Extreme Weather (above) portrays threatening storm clouds that open, not to the sky, but to the sea. I hope to visually explore the concept that the atmosphere and ocean are inescapably bound together. The grayish-purple boarder with moving dots, could even represent molecules of H2O, transforming from a liquid to a vaporous state, as they rise from bodies of water to the sky. I trust that you will find this image visually satisfying as well as thought provoking.

Rising concentrations of carbon dioxide are warming the atmosphere. This increase in temperature results in  higher evaporation rates, which in turn allows more moisture to be absorbed into the atmosphere. Consequently, we are experiencing stronger storms with heavier rainfall amounts.

Although climate change is not the cause of hurricanes, a small increase in the average temperature of the Atlantic Ocean and the Gulf of Mexico (which has happened this year) can increase their rainfall and strength. We are sadly reminded of this, as we witness the record braking destructiveness of Harvey and Irma.

Print juried into Koehnline Museum of Art exhibit

weather
© Betty Butler, Coral Grief, Digital collage, 2017

I am honored that Coral Grief (above) has been accepted into the exhibition, “Women and Anger: Resistance, Power and Inspiration” at the Koehnline Museum of Art. The jury was seeking art that made a statement concerning recent push backs in political gains made by and for women, other marginalized groups and the environment. My art print Coral Grief, addresses the environmental challenge posed by the world-wide bleaching and dying of coral reefs.

  • Koehnline Museum of Art, Oakton Community College
  • 1600 East Golf Road, Des Plaines, IL, 60016
  •  Reception: Thursday, September 28 from 5 – 8PM
  •  Exhibit runs through Friday, October 20, 2017

Climate change and the oceans: one artist’s response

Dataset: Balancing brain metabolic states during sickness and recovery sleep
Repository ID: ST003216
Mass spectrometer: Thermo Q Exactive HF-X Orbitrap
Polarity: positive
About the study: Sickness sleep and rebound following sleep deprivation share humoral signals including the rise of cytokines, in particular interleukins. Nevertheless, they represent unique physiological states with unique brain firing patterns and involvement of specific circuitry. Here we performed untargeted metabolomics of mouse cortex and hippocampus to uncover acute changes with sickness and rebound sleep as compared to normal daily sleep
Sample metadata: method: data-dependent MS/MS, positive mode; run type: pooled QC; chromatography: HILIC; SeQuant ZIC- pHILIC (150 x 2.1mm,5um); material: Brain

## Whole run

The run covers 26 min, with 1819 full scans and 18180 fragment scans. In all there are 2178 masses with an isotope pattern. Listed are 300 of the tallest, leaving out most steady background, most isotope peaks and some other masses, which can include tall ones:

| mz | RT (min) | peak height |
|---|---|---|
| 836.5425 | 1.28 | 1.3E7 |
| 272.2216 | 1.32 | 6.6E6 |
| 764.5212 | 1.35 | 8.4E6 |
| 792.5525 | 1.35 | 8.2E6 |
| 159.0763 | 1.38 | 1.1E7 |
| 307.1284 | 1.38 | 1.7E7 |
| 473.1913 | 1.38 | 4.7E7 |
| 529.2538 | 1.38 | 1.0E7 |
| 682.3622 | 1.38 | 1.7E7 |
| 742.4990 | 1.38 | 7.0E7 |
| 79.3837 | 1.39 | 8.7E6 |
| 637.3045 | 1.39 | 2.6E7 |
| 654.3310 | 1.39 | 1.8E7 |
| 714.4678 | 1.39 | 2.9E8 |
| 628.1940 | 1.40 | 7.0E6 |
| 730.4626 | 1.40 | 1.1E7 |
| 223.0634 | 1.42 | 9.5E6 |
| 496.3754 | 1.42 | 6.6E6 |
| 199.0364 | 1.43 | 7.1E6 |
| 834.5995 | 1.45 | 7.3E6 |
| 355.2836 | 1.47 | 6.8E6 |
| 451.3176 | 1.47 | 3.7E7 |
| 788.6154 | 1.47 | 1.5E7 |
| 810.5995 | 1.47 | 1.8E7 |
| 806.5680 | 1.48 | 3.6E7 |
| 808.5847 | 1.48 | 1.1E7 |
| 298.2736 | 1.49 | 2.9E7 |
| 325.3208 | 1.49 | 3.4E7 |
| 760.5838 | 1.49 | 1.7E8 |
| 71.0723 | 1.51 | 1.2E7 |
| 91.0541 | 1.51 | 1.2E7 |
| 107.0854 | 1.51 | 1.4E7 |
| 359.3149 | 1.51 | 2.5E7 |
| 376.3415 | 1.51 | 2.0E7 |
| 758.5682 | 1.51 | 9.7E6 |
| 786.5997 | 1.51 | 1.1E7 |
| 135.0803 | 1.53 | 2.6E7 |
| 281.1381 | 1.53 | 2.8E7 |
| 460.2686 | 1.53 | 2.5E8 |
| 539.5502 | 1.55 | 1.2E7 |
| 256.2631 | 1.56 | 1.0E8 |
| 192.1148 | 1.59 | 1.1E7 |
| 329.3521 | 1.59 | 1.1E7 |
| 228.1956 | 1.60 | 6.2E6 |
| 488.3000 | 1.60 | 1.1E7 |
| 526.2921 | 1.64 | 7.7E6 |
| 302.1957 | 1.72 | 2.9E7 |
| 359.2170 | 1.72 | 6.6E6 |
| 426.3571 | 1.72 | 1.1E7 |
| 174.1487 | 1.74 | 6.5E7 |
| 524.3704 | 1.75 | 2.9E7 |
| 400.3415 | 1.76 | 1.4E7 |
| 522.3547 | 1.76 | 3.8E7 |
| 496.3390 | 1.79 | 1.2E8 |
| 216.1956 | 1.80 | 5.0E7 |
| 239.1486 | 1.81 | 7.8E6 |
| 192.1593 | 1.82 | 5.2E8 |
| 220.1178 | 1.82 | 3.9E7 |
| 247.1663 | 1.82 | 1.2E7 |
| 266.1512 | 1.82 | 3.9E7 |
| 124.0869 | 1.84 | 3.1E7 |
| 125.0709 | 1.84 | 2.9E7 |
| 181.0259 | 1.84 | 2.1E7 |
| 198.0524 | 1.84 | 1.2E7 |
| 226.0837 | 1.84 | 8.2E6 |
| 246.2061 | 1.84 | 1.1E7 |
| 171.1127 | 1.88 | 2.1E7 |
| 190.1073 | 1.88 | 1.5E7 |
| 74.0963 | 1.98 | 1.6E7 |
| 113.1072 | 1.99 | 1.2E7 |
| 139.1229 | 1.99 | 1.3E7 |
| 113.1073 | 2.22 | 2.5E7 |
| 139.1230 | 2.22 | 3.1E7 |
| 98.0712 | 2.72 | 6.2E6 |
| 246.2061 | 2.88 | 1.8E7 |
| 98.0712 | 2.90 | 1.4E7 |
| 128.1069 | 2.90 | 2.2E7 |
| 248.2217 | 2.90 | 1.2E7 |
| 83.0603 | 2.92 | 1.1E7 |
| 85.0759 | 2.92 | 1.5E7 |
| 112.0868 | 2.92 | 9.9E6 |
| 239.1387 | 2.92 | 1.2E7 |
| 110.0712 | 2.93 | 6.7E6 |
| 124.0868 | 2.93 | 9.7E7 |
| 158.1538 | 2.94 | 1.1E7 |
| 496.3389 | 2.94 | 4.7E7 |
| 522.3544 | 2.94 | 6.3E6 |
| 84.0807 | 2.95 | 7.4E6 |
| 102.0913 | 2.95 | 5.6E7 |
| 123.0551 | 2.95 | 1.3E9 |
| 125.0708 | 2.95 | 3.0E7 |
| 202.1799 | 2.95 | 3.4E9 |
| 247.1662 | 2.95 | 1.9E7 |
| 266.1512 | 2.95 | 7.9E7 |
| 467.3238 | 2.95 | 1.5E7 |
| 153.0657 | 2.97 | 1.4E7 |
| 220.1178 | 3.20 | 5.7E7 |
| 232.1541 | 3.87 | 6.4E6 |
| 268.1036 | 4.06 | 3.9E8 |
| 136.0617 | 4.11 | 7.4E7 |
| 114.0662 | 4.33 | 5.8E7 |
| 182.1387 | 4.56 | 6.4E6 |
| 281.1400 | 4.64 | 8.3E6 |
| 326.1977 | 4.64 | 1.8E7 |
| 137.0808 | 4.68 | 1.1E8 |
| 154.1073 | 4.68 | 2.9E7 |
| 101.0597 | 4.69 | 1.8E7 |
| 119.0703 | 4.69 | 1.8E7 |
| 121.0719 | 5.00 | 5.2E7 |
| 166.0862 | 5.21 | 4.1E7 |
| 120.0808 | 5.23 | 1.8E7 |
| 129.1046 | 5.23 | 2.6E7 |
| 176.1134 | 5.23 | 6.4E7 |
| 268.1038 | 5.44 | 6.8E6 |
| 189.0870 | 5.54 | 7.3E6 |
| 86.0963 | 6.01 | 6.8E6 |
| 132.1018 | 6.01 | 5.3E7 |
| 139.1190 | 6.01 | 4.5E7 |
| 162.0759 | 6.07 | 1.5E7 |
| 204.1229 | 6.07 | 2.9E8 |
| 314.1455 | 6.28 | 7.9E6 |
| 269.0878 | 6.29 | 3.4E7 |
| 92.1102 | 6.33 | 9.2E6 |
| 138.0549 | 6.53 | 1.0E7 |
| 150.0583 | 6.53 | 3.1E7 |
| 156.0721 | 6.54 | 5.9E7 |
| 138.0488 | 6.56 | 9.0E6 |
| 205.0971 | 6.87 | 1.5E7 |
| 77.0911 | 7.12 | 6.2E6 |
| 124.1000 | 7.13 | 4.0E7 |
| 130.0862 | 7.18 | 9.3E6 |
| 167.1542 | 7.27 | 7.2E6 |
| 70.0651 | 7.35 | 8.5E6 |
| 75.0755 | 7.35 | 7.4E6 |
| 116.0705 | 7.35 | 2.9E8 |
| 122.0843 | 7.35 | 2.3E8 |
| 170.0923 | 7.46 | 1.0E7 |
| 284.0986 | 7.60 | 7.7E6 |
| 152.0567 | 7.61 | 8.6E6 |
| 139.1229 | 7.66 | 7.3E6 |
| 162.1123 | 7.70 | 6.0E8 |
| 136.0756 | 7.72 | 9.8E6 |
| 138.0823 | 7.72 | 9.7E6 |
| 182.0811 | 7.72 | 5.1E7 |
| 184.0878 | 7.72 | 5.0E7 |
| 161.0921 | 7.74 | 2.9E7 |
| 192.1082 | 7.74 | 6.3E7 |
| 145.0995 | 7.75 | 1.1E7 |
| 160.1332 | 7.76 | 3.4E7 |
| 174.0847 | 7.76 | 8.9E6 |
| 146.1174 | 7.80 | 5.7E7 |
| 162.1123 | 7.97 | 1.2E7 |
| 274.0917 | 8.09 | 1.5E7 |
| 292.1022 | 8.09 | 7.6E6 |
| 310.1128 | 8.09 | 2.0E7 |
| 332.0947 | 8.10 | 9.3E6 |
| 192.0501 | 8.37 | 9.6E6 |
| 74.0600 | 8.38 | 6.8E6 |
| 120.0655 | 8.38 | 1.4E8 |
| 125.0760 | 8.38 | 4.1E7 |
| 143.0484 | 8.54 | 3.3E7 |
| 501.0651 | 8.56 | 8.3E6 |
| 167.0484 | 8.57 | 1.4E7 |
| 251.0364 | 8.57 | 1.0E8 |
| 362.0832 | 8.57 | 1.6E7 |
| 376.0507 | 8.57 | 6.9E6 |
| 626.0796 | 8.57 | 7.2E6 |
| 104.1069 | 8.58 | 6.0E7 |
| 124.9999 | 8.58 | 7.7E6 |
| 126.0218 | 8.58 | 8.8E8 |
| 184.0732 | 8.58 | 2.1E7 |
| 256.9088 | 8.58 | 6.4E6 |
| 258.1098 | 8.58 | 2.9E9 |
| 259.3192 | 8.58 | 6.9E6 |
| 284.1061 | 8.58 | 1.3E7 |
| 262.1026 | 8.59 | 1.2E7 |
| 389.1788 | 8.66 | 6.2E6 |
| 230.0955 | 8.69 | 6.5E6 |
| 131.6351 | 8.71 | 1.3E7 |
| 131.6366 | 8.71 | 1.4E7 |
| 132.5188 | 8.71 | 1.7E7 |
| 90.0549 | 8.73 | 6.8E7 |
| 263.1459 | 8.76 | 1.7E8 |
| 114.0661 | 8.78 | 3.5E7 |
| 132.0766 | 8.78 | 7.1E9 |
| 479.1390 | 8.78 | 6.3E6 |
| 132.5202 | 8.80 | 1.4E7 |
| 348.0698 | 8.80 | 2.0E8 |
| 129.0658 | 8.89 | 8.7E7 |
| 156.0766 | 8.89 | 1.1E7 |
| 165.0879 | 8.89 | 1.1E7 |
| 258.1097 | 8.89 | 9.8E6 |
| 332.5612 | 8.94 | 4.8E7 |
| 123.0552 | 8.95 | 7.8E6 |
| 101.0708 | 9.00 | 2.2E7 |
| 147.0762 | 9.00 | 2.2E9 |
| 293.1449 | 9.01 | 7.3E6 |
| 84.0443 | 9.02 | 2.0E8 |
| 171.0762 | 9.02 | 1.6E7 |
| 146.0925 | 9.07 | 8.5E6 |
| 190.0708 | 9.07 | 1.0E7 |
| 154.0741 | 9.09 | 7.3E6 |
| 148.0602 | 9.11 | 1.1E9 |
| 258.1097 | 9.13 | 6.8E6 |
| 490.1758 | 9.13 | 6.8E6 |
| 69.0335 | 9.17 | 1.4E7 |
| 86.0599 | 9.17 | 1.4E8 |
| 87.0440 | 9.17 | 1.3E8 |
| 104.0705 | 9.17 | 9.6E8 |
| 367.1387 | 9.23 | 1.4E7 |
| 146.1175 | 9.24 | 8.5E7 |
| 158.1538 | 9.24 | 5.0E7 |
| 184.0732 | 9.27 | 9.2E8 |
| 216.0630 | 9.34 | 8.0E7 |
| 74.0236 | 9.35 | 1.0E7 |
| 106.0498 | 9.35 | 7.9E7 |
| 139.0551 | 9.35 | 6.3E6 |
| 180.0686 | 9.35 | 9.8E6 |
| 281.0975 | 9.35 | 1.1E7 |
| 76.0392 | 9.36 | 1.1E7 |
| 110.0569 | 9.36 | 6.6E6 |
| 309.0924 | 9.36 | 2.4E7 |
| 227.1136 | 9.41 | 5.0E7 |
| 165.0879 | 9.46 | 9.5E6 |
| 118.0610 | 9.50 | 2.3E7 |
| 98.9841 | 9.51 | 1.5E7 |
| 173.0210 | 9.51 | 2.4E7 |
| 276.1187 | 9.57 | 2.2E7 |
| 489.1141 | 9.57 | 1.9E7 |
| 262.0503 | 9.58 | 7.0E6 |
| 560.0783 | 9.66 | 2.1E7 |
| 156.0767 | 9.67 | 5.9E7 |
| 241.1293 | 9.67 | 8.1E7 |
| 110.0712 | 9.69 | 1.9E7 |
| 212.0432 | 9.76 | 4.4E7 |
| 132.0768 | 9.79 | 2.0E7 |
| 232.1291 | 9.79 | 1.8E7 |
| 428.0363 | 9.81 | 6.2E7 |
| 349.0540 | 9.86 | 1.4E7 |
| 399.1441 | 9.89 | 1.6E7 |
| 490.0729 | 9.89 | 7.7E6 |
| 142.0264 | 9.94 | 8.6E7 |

Climate change digital art print
© Betty Butler, Coastal Question, Digital collage art print, 2017                                                      

I have been thinking a lot about social issues since we have entered this new era in American political life. My special concern rests with climate change and its impact on the oceans. As the polar ice caps warm at an alarming rate, populations plan to evacuate island homes and Miami Beach experiences ‘sunshine’ flooding, climate change deniers abound.

Recently my art has explored the beauty of shells and seashores; therefore I have naturally extended my concern to the oceans themselves. This new series, Abstract Ocean Art, continues to employ digital collage of my acrylic painting and photography. Although semi-abstract, elements of ocean imagery and the titles inform the viewer of various environmental issues.

It is a deep feeling of apprehension for our future that has brought me to delve into this new series.

Creating a warm haven

An image for the New Year

warm haven photomontage print
© Betty Butler, Sunrise Shore, digital collage

I love creating a warm haven in the midst of a bitterly cold winter – even if only in the 2D format of a digital collage. As I combined my photographs of seashells, dried seaweed, water, acrylic painting and lighting effects, an imagined beach began to form. Consequently, I was pleased to see the emergence of a sunrise within the shoreline itself. I am hoping this sunrise is an omen for us all to have an abundant and peaceful 2017.

Reflecting on my art

Digital collage of photography
Nautilus Beach, Digital collage, 18” x 18”

I have asked myself, why do I consistently use the rounded shapes of natural forms such as seashells and flowers as subject matter for my digital collages? In addition, I wonder why I am attracted to nature’s patterns in clouds and waves on water. I have concluded that not only is this subject matter beautiful, but it is calming and gives me peace. Of course, as an artist, I also seek an original perspective through color, line and form. Perhaps for me, combining both the meditative and the novel is the key to my motivation.